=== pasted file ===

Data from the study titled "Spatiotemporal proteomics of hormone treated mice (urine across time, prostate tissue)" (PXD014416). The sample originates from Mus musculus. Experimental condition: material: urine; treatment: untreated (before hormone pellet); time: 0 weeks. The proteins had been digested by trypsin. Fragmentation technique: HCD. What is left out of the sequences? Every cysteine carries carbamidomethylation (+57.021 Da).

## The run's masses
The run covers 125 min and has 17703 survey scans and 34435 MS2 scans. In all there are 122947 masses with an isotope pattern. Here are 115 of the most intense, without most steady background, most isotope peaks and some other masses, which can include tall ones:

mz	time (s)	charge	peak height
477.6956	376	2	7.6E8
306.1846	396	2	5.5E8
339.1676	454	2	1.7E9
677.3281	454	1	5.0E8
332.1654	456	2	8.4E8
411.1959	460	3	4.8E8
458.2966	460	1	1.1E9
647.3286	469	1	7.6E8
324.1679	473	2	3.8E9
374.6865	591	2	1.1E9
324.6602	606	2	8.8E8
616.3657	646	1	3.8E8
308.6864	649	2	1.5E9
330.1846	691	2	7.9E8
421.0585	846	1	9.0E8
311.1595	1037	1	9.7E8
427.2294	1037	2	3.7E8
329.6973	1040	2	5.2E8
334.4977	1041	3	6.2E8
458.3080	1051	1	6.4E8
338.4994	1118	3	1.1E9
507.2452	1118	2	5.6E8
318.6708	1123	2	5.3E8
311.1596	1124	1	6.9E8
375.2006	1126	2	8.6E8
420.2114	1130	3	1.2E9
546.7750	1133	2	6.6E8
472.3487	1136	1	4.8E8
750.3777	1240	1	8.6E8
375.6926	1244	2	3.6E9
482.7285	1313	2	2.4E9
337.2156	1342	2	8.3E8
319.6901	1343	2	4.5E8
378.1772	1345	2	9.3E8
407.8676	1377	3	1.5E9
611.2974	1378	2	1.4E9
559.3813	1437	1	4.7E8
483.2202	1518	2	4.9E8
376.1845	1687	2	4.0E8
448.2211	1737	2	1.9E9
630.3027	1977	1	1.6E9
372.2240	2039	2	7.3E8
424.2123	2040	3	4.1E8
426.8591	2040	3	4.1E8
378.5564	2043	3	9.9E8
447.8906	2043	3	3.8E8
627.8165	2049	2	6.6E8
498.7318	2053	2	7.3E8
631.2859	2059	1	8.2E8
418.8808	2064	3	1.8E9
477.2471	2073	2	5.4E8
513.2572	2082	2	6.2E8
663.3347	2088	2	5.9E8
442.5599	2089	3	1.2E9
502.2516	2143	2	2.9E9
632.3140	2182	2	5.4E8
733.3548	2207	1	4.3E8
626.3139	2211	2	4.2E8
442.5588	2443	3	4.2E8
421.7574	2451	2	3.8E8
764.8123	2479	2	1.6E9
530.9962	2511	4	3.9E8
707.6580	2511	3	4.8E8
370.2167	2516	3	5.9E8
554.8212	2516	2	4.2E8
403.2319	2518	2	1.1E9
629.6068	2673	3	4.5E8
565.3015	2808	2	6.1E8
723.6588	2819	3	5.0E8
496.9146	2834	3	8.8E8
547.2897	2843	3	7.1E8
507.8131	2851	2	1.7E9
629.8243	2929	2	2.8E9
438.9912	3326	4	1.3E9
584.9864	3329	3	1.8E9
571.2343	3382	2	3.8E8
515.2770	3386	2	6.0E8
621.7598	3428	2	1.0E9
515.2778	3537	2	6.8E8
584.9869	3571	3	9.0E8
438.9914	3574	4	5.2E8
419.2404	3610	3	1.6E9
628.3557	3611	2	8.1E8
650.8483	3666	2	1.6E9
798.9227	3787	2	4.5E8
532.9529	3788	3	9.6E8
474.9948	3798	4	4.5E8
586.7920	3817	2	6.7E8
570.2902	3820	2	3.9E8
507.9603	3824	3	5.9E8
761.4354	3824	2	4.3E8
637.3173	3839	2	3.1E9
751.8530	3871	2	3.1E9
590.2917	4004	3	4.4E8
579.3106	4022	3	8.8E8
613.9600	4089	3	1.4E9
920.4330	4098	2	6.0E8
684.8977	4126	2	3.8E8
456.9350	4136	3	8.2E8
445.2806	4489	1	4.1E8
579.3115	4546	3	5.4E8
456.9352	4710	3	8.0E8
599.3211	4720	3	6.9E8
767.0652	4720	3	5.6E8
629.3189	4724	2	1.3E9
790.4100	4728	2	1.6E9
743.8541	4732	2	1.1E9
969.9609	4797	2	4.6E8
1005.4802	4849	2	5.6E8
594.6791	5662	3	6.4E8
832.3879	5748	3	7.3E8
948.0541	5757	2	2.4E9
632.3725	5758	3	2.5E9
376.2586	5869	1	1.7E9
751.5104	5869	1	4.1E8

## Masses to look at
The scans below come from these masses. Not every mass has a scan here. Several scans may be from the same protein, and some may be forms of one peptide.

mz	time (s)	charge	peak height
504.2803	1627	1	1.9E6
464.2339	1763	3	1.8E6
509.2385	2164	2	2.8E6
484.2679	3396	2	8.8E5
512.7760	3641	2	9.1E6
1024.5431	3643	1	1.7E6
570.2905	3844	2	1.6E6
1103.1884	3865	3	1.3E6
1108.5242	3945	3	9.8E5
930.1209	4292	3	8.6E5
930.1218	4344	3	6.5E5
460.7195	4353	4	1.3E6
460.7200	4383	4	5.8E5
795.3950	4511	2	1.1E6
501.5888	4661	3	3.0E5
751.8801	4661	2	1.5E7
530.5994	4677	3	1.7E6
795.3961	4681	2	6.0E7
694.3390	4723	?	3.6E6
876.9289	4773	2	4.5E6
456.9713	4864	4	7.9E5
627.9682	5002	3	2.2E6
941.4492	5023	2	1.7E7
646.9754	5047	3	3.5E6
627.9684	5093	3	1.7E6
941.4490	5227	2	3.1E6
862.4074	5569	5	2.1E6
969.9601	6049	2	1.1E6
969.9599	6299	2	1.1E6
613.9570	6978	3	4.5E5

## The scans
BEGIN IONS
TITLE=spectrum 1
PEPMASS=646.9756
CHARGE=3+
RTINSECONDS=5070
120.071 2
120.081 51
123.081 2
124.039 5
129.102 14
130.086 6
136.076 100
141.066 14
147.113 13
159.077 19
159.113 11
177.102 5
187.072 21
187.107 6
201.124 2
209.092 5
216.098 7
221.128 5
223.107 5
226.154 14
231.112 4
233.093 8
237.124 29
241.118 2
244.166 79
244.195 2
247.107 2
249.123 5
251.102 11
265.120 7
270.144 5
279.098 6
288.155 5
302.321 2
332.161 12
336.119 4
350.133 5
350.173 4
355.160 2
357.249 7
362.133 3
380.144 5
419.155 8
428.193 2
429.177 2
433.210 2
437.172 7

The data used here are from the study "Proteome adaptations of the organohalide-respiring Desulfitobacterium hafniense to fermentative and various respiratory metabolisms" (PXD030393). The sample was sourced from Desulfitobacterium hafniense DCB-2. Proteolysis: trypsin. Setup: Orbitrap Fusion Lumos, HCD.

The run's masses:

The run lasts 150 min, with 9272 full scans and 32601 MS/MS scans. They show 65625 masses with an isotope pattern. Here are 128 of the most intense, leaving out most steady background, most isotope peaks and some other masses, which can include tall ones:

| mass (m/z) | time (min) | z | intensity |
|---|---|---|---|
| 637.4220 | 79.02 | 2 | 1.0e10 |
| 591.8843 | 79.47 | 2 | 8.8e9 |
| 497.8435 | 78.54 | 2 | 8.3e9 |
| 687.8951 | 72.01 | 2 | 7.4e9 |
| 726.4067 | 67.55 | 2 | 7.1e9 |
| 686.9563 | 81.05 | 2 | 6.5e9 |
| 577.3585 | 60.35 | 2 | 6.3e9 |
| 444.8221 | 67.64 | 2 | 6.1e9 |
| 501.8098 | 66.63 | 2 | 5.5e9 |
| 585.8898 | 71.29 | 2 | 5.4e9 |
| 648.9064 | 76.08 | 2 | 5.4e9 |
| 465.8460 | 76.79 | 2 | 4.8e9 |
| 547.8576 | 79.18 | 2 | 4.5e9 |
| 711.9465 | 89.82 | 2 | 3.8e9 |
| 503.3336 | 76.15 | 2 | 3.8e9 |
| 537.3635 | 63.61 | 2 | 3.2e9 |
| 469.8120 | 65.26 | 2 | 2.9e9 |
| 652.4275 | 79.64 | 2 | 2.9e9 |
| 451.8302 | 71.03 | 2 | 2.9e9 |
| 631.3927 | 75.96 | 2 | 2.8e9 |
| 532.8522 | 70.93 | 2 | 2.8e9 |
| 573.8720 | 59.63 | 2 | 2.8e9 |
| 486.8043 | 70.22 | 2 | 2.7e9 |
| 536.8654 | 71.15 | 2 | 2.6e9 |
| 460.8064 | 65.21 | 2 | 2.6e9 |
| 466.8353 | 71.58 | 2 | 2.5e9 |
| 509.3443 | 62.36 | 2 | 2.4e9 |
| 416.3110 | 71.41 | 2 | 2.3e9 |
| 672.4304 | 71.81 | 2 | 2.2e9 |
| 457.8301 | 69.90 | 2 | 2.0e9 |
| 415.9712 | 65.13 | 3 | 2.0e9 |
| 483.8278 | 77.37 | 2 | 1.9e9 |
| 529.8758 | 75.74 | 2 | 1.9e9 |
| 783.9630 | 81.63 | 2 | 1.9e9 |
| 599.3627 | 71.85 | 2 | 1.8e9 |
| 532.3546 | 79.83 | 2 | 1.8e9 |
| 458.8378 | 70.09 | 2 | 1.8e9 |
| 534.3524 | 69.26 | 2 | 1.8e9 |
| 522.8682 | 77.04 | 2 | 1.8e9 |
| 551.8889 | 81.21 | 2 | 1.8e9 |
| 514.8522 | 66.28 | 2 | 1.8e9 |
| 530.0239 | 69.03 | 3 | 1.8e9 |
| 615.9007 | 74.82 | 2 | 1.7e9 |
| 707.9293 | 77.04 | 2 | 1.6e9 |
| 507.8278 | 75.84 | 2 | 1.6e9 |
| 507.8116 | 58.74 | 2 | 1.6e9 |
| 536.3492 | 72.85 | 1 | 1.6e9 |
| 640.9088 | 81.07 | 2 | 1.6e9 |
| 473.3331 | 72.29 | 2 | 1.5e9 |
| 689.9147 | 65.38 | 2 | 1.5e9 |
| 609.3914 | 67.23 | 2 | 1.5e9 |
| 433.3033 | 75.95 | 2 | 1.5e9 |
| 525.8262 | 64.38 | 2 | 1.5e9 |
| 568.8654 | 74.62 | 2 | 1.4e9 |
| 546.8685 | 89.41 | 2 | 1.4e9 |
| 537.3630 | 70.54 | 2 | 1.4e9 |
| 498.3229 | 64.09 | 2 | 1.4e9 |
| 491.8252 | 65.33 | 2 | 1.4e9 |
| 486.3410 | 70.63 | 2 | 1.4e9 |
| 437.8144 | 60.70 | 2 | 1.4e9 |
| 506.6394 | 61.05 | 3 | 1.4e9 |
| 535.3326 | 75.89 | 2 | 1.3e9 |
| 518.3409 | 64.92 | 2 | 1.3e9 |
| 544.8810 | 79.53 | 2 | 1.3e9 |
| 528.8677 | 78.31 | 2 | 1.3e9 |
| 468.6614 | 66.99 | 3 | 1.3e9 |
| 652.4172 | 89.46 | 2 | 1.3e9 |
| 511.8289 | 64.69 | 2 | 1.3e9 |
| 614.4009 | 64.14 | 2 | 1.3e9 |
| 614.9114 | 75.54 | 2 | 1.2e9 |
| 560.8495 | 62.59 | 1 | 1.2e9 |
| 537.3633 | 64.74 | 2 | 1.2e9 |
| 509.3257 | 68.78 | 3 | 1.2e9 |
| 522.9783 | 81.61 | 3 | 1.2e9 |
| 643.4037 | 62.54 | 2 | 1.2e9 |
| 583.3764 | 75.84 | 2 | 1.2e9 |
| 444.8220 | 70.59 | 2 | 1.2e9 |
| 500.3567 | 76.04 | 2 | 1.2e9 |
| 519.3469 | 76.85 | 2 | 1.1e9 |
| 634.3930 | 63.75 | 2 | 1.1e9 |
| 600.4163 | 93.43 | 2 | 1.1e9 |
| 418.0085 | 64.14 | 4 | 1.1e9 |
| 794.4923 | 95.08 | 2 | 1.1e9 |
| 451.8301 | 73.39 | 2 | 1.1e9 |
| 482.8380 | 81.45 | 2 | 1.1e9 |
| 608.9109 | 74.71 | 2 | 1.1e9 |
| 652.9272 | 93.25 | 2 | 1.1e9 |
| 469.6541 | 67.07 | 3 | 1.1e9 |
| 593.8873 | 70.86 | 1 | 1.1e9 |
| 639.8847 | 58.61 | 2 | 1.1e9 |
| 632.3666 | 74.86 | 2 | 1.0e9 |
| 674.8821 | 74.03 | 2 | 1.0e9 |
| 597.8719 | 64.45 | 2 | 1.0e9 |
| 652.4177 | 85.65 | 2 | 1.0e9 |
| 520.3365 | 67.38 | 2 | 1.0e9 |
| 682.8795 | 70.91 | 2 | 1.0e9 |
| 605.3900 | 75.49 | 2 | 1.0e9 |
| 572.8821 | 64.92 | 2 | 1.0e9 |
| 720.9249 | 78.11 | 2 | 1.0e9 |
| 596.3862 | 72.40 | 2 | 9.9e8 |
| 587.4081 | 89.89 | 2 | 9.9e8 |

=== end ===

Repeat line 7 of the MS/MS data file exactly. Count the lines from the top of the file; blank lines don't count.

339.1676	454	2	1.7E9